If two angles of a triangle are equal, is the triangle : Quant Question Archive [LOCKED]
Check GMAT Club Decision Tracker for the Latest School Decision Releases http://gmatclub.com/AppTrack

 It is currently 23 Jan 2017, 14:04

### GMAT Club Daily Prep

#### Thank you for using the timer - this advanced tool can estimate your performance and suggest more practice questions. We have subscribed you to Daily Prep Questions via email.

Customized
for You

we will pick new questions that match your level based on your Timer History

Track

every week, we’ll send you an estimated GMAT score based on your performance

Practice
Pays

we will pick new questions that match your level based on your Timer History

# Events & Promotions

###### Events & Promotions in June
Open Detailed Calendar

# If two angles of a triangle are equal, is the triangle

Author Message
Director
Joined: 20 Sep 2006
Posts: 658
Followers: 2

Kudos [?]: 111 [0], given: 7

If two angles of a triangle are equal, is the triangle [#permalink]

### Show Tags

30 Jul 2008, 17:14
This topic is locked. If you want to discuss this question please re-post it in the respective forum.

If two angles of a triangle are equal, is the triangle isosceles???

My answer is no. Because we dont knwo the thrid angle. And if the thrid angle is same too then its an equilateral triangle.

Is that true?
Director
Joined: 10 Sep 2007
Posts: 947
Followers: 8

Kudos [?]: 287 [0], given: 0

### Show Tags

30 Jul 2008, 17:21
I think answer should be yes. Even an equilateral triangle is an special case of Isoceles triangle in which third angle happens of to be same as the other two triangles.

It is the same logic as why every square is rhombus or rectangle.
GMAT Tutor
Joined: 24 Jun 2008
Posts: 1183
Followers: 422

Kudos [?]: 1510 [0], given: 4

### Show Tags

30 Jul 2008, 17:54
I don't think there's a universally accepted answer to this question in math circles. It is now normal to consider equilateral triangles as isosceles (just as squares are considered parallelograms), but that wasn't always the case- two or three hundred years ago, an isosceles triangle was normally defined to have precisely two equal sides and angles - and I'd bet there are still people who go by that definition. This is not a distinction you will ever need to know about for the GMAT, but if you're curious, the Official Guide defines an isosceles triangle as one with 'at least two equal sides', so equilateral triangles are officially isosceles on the GMAT.
_________________

GMAT Tutor in Toronto

If you are looking for online GMAT math tutoring, or if you are interested in buying my advanced Quant books and problem sets, please contact me at ianstewartgmat at gmail.com

Director
Joined: 20 Sep 2006
Posts: 658
Followers: 2

Kudos [?]: 111 [0], given: 7

### Show Tags

30 Jul 2008, 18:15
IanStewart wrote:
I don't think there's a universally accepted answer to this question in math circles. It is now normal to consider equilateral triangles as isosceles (just as squares are considered parallelograms), but that wasn't always the case- two or three hundred years ago, an isosceles triangle was normally defined to have precisely two equal sides and angles - and I'd bet there are still people who go by that definition. This is not a distinction you will ever need to know about for the GMAT, but if you're curious, the Official Guide defines an isosceles triangle as one with 'at least two equal sides', so equilateral triangles are officially isosceles on the GMAT.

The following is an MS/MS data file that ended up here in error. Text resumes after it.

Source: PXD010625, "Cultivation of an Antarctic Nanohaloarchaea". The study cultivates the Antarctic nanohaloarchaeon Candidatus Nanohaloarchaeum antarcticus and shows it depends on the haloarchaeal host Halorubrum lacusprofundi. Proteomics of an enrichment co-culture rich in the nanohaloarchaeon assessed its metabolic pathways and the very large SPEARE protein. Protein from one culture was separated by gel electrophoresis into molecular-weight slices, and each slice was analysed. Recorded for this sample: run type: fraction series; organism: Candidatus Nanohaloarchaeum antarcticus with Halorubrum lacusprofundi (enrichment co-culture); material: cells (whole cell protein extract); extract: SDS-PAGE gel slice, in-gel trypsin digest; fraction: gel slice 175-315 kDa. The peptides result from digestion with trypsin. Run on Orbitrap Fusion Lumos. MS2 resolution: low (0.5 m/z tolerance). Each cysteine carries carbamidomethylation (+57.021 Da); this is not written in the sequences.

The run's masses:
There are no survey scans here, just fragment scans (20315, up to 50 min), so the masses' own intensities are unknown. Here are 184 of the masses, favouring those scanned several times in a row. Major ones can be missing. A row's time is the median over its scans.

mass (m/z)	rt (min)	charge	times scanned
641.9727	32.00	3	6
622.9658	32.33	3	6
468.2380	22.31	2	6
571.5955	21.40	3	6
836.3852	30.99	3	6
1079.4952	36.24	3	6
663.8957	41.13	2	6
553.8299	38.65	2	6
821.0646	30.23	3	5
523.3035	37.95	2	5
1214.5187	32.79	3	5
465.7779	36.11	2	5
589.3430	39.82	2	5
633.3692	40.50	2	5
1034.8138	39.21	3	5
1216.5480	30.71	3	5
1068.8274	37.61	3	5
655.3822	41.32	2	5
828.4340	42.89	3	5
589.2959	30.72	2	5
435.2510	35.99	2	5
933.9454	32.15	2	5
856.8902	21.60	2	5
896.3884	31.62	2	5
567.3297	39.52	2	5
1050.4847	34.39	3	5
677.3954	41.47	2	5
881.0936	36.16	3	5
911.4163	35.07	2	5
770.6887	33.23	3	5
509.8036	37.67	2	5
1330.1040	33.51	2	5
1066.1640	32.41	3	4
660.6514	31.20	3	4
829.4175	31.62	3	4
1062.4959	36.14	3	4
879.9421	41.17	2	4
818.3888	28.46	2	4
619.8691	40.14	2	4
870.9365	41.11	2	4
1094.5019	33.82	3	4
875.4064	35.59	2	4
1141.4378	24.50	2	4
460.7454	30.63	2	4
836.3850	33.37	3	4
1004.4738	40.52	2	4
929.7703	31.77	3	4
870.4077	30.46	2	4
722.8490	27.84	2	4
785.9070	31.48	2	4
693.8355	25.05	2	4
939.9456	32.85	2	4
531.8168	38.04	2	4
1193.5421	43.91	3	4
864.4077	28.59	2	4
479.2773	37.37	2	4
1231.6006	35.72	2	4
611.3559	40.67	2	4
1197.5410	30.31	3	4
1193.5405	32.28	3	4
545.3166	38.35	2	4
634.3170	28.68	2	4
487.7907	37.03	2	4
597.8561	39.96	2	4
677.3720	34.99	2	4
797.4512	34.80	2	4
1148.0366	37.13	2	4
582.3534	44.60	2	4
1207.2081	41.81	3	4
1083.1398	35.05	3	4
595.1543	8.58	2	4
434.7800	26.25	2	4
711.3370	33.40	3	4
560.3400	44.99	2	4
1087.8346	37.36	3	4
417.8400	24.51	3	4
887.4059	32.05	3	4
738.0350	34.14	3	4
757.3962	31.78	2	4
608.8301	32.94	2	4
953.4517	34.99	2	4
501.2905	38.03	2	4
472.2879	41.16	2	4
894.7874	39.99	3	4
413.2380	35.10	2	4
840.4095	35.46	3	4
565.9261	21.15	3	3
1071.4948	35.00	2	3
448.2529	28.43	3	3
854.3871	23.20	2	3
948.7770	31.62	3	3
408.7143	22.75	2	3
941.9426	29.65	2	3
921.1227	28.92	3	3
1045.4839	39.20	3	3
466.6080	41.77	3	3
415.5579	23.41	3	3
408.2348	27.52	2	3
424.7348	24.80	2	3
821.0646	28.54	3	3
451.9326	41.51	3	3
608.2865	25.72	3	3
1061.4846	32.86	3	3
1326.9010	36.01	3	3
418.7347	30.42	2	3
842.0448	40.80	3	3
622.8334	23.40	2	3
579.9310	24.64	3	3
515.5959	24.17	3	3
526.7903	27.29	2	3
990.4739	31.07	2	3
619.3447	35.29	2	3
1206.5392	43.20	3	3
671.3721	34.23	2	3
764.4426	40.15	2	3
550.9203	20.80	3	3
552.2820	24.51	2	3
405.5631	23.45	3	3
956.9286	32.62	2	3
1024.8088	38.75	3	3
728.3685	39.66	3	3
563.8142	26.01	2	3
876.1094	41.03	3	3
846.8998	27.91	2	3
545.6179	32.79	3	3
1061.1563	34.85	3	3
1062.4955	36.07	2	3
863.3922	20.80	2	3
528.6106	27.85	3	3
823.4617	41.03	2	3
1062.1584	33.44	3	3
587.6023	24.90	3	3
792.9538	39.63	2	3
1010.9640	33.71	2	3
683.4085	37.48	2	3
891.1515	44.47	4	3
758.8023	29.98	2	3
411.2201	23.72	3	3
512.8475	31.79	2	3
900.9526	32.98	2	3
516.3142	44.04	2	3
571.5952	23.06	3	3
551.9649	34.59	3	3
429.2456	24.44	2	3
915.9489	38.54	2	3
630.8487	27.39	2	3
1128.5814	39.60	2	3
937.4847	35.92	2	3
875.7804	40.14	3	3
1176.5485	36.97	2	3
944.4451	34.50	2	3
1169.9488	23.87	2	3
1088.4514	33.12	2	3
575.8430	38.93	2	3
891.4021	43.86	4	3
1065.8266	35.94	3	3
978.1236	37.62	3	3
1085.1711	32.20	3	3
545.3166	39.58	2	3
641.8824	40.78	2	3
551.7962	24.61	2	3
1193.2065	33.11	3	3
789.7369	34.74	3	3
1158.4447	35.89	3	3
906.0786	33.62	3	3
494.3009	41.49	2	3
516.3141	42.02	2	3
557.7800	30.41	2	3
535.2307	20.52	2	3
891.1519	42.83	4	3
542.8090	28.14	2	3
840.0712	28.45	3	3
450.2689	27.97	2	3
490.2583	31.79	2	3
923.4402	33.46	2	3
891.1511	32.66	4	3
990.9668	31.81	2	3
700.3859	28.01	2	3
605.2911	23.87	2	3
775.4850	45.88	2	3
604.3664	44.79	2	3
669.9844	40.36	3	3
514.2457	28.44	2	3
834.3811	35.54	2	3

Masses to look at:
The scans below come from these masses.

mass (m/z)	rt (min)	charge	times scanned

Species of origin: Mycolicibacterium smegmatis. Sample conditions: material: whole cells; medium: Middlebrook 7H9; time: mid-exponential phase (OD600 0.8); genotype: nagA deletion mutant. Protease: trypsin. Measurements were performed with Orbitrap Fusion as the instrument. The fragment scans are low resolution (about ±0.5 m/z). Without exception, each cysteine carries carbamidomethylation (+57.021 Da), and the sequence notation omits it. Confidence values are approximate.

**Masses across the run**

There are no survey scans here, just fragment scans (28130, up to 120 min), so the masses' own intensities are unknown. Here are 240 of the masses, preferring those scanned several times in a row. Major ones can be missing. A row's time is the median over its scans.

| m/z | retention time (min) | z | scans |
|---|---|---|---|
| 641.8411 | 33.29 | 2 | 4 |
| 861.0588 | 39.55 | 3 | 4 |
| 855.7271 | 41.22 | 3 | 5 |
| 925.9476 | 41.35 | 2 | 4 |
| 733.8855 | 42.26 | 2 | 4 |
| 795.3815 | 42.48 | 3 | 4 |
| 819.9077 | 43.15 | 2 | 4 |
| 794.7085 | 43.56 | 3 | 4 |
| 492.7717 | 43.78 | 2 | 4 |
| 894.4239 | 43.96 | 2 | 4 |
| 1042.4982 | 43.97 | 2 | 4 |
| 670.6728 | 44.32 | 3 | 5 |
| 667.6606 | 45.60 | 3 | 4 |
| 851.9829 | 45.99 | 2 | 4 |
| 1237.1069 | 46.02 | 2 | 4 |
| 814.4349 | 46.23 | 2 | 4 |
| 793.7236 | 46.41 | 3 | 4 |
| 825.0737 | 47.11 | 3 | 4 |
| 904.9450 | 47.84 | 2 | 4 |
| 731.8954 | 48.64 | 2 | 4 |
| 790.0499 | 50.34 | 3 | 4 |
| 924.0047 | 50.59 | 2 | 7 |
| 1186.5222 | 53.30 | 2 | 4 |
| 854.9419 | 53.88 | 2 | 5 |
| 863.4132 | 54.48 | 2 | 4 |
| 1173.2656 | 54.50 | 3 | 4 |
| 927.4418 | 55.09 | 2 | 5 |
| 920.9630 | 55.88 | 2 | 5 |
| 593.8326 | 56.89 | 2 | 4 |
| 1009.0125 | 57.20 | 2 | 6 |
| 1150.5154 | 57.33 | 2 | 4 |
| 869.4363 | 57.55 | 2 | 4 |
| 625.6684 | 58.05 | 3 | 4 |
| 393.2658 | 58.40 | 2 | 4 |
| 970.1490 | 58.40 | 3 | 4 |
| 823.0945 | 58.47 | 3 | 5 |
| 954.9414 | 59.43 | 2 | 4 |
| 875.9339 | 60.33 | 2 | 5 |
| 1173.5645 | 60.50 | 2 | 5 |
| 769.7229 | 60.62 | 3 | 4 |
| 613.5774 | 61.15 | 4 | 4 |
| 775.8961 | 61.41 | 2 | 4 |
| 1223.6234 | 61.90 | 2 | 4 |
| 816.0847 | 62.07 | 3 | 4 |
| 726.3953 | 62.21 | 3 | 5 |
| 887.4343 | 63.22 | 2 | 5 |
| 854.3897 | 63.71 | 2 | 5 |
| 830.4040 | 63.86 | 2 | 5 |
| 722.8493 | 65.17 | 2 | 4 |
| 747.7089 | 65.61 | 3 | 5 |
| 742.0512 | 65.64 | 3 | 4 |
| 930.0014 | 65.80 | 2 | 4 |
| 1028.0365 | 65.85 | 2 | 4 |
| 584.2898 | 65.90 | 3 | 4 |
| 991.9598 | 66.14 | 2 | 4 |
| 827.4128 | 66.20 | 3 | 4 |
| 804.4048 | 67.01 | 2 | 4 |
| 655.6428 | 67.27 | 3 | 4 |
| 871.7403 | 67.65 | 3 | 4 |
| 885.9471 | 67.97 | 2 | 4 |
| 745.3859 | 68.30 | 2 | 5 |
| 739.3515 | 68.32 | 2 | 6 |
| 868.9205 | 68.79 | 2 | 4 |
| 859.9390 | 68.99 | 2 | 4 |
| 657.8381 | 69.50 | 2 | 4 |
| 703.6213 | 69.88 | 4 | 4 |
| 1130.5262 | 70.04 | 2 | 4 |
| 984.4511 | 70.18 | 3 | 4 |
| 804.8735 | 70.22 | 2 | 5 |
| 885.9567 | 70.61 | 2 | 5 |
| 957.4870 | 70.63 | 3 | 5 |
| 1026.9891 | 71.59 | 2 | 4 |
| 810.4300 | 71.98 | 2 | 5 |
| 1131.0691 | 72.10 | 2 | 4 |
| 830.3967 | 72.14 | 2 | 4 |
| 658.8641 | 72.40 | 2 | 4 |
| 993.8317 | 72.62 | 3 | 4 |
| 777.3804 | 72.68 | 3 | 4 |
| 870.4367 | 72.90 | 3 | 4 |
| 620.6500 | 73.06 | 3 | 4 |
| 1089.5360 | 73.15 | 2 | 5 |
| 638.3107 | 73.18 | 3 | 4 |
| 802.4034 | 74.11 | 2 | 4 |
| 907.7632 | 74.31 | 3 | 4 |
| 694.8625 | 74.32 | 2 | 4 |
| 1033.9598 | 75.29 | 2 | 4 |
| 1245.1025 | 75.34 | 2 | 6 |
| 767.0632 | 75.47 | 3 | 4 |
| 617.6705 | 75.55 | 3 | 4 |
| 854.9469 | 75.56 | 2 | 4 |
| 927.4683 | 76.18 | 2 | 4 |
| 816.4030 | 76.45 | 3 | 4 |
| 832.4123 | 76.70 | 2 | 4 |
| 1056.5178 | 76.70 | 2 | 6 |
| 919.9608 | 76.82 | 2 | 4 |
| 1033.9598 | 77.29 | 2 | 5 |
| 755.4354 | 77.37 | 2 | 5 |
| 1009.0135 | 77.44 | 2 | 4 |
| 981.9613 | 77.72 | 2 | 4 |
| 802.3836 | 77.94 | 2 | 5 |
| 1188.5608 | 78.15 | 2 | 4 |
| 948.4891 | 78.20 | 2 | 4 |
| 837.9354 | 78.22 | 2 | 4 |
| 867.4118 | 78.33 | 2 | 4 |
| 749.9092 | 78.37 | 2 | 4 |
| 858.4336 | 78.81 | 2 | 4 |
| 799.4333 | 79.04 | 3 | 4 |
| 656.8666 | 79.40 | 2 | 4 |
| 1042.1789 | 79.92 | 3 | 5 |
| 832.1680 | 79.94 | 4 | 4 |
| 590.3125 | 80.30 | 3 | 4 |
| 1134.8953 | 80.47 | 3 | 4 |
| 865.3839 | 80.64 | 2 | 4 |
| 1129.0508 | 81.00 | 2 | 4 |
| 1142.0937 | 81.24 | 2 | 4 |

Thanks for pointing out. Make sense now....
SVP
Joined: 29 Aug 2007
Posts: 2492
Followers: 68

Kudos [?]: 736 [0], given: 19

### Show Tags

30 Jul 2008, 21:03
rao_1857 wrote:
If two angles of a triangle are equal, is the triangle isosceles???

My answer is no. Because we dont knwo the thrid angle. And if the thrid angle is same too then its an equilateral triangle.

Is that true?

its an interesting but i think it is. the question is similar to is 64 a square of an integer? yes, it is. since 64 is a cube of 4, it doesnot mean that its not a square. its a square and a cube as well.

similarly all angle equal triangle is isosceles as well as equilateral trangle.
_________________

Gmat: http://gmatclub.com/forum/everything-you-need-to-prepare-for-the-gmat-revised-77983.html

GT

Director
Joined: 27 May 2008
Posts: 549
Followers: 8

Kudos [?]: 312 [0], given: 0

### Show Tags

30 Jul 2008, 21:37
interesting ....

http://en.wiktionary.org/wiki/isosceles_triangle

i fail to understand the logic of these old guys .... is there a specific property of isosceles traingle, which is not applied to equilateral triangle..... i mean even 300 years ago, these guys were very intelligent and if they have defined is this way there has to be a logic ... right ?
Director
Joined: 20 Sep 2006
Posts: 658
Followers: 2

Kudos [?]: 111 [0], given: 7

### Show Tags

30 Jul 2008, 21:48
AGREE .... All I can say is that ...this is GMAT ... so lets say that OG is GOD and whatwever OG says is true.

"the Official Guide defines an isosceles triangle as one with 'at least two equal sides', so equilateral triangles are officially isosceles on the GMAT"
Re: geometery confusion   [#permalink] 30 Jul 2008, 21:48
Display posts from previous: Sort by